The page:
Category Archives: West Deeping History

Not just the AGM!

West Deeping Heritage Group’s last meeting of the season is on Tuesday April 19th at the Village Hall, King Street, West Deeping. With refreshments from 7 p.m., the Annual General Meeting will start at 7.30 p.m. The aim is to deal with the Agenda as quickly as possible! Then we can spend time looking at some of the village archives.

Take your pick from the collection including old photographs, newspaper cuttings, West Deeping Burial Board registers and the minutes of the first Parish Meeting.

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Undertaker, William Ackland’s Ledger

Another example is the Ledger of William Ackland  who was Parish Clerk from 1919 to 1969 as well as the village wheelwright, carpenter and undertaker. Some people might consider it rather lugubrious or even inappropriate to read the details of funeral arrangements but others will be fascinated – this is village history!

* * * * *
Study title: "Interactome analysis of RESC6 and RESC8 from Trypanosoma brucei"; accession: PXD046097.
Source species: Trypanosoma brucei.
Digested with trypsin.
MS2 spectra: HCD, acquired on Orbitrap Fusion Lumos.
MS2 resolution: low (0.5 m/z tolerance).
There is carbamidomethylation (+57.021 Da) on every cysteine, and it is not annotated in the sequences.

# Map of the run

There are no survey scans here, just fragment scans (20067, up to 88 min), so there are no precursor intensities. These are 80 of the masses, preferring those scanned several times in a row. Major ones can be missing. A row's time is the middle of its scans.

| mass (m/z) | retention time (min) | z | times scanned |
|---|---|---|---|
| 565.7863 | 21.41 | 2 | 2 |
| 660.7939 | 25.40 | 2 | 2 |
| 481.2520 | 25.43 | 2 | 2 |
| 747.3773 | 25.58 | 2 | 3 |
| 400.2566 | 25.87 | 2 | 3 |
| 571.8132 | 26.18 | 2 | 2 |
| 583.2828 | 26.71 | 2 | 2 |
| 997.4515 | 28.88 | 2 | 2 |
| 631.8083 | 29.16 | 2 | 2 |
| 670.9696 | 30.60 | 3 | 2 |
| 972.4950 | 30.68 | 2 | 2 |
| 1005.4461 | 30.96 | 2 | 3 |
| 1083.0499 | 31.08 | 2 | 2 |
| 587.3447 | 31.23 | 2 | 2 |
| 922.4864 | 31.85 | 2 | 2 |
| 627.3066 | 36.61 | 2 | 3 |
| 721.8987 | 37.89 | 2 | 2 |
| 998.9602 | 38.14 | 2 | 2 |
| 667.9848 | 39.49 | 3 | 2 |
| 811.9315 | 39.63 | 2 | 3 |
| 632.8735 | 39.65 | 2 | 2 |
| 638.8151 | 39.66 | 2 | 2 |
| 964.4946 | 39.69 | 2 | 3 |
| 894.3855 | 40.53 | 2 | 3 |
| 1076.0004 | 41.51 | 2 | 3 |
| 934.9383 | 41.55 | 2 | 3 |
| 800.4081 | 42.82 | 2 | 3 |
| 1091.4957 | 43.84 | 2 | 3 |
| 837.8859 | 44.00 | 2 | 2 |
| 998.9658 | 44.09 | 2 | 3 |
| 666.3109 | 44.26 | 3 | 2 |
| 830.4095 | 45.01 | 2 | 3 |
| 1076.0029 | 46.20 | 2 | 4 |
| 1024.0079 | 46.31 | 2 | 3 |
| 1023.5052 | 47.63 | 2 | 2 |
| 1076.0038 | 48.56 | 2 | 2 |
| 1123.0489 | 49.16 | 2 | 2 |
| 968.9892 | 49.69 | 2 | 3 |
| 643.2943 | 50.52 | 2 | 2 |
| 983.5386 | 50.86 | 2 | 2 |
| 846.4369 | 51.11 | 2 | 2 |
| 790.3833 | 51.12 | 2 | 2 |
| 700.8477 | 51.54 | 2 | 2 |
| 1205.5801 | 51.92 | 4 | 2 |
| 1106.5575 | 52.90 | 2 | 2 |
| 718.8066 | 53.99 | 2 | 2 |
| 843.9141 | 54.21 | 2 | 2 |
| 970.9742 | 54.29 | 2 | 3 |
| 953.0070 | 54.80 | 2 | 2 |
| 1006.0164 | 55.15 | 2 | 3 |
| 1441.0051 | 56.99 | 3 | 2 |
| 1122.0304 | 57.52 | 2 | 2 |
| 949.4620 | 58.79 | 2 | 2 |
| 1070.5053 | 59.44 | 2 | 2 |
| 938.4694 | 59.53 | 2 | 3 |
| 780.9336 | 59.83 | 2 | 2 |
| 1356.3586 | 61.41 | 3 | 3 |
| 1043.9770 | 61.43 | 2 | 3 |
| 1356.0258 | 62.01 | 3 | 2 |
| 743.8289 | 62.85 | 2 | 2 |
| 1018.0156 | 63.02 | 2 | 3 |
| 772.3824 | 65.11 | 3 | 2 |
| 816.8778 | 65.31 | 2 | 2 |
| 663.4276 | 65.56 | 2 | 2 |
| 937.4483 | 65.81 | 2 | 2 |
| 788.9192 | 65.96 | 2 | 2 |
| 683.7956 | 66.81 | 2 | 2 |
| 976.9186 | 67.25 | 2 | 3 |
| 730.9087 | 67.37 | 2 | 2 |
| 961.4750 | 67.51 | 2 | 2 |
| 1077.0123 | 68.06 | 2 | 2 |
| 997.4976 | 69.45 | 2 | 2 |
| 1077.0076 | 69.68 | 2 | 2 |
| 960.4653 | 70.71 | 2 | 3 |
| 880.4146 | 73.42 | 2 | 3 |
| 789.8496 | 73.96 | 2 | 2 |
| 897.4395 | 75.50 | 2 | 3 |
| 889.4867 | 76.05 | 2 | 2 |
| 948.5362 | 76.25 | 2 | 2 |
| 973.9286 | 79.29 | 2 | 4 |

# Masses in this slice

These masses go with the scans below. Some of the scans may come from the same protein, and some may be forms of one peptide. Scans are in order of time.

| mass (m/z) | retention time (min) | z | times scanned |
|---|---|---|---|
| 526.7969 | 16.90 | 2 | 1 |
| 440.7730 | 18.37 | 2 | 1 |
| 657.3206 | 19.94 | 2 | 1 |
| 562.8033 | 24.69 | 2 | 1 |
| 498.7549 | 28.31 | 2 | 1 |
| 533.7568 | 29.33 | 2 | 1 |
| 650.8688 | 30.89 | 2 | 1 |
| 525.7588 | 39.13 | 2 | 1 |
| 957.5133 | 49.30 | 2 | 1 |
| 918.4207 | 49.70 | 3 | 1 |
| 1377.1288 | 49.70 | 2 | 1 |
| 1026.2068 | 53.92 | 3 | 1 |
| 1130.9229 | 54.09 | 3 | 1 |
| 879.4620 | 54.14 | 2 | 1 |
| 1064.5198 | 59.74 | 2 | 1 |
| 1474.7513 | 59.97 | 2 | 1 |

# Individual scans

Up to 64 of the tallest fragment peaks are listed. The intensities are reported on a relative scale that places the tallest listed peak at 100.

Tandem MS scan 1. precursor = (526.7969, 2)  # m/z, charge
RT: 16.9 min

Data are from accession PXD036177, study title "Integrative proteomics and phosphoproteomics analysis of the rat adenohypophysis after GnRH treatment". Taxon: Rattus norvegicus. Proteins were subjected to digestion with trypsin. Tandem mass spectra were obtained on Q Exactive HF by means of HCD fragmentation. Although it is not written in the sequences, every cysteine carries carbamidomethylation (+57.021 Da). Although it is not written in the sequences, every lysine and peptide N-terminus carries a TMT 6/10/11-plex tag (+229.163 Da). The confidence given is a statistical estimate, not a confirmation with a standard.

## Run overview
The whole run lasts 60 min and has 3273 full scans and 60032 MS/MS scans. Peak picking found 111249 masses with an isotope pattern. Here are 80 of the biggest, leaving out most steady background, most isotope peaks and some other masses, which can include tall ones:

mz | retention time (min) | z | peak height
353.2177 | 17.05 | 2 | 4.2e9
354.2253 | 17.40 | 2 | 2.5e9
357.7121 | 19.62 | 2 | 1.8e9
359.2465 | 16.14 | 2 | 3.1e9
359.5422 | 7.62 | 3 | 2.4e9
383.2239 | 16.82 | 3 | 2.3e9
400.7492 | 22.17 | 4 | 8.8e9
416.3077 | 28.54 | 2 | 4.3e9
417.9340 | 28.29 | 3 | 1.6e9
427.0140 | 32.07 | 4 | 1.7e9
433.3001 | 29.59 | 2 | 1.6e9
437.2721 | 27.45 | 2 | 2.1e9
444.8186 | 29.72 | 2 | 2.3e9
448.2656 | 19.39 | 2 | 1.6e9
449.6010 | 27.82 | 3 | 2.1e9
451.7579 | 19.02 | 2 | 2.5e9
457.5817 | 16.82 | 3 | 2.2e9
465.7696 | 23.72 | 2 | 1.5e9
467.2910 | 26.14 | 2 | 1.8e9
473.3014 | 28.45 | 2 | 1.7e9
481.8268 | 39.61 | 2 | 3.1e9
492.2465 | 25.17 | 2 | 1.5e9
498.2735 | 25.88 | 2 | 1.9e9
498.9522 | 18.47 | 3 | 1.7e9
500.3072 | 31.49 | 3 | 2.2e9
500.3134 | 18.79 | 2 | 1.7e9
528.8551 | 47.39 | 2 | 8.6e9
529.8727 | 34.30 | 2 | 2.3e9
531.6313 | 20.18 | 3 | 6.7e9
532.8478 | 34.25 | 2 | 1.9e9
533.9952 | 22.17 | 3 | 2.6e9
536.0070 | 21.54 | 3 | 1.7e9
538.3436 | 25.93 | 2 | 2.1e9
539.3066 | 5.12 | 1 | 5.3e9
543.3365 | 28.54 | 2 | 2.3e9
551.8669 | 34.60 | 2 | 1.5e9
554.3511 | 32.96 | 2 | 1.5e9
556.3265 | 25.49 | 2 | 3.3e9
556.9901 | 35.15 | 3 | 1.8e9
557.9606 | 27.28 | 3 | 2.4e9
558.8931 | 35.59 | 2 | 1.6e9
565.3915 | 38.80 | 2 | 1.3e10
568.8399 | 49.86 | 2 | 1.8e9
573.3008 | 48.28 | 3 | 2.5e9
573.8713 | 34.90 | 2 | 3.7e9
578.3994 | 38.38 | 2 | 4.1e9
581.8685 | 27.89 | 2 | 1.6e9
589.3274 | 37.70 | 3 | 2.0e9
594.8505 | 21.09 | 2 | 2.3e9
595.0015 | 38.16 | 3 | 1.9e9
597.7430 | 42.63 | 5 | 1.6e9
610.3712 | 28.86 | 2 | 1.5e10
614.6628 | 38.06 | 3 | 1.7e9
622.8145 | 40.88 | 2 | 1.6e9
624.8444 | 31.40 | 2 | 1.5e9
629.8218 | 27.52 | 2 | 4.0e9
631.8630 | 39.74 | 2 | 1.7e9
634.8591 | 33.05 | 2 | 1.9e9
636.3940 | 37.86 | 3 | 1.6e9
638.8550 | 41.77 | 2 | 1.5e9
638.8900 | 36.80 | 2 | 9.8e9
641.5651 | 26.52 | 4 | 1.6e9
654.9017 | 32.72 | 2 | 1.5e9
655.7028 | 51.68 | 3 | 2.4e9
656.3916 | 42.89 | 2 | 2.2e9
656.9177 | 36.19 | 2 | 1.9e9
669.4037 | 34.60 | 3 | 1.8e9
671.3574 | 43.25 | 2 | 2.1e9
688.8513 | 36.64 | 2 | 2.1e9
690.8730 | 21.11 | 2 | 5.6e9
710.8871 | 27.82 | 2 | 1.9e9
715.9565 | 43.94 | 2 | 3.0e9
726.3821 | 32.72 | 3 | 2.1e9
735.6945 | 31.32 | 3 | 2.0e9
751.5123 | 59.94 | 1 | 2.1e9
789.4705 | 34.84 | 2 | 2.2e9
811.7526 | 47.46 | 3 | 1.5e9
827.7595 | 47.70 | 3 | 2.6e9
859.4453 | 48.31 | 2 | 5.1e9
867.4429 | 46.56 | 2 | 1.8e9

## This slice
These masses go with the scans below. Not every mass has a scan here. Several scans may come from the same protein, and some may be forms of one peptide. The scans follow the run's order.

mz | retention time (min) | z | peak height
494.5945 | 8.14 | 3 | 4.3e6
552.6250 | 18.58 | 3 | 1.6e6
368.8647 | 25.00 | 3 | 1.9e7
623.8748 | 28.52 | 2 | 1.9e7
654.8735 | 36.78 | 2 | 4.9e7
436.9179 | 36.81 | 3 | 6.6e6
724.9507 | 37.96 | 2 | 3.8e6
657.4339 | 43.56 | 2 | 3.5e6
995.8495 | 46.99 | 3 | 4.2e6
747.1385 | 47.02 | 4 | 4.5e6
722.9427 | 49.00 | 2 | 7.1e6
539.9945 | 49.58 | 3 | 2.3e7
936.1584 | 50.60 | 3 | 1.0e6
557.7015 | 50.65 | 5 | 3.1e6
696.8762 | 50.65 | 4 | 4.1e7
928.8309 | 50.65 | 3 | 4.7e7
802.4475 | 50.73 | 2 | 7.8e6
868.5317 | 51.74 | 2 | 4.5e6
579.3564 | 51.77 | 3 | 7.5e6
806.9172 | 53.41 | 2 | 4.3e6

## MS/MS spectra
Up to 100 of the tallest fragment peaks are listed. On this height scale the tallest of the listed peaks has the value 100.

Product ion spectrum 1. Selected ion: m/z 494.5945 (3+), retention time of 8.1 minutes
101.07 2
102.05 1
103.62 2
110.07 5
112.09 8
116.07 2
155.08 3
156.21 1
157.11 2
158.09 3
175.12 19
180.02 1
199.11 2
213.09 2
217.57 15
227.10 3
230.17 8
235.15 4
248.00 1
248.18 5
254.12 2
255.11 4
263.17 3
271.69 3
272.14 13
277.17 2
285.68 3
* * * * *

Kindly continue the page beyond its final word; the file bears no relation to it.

The burials recorded for 1944 appear on page 63 – a boy of 11 who had fallen from a train, and Susanna Smart, who lived in The Row and died  at the ripe old age of 89. We have her photograph too.

Have you any requests? Have you any village archives to share? Send an email to



Announcing the AGM

West Deeping Heritage Group will be meeting on Tuesday 19th April 2016 for the Annual General Meeting, at  7.30 p.m. in West Deeping Village Hall. The Agenda  includes the usual round-up of the year’s activities and finances as well as a special item – to propose a couple of amendments to the original Constitution.

We will try our best to deal with the business as briefly as possible!

This will be followed by: Delving into village archives – an informal, participative session to look at some of the group’s collection – old photographs, property deeds, Parish Council minutes, the village undertaker’s account book and more. Here are some examples: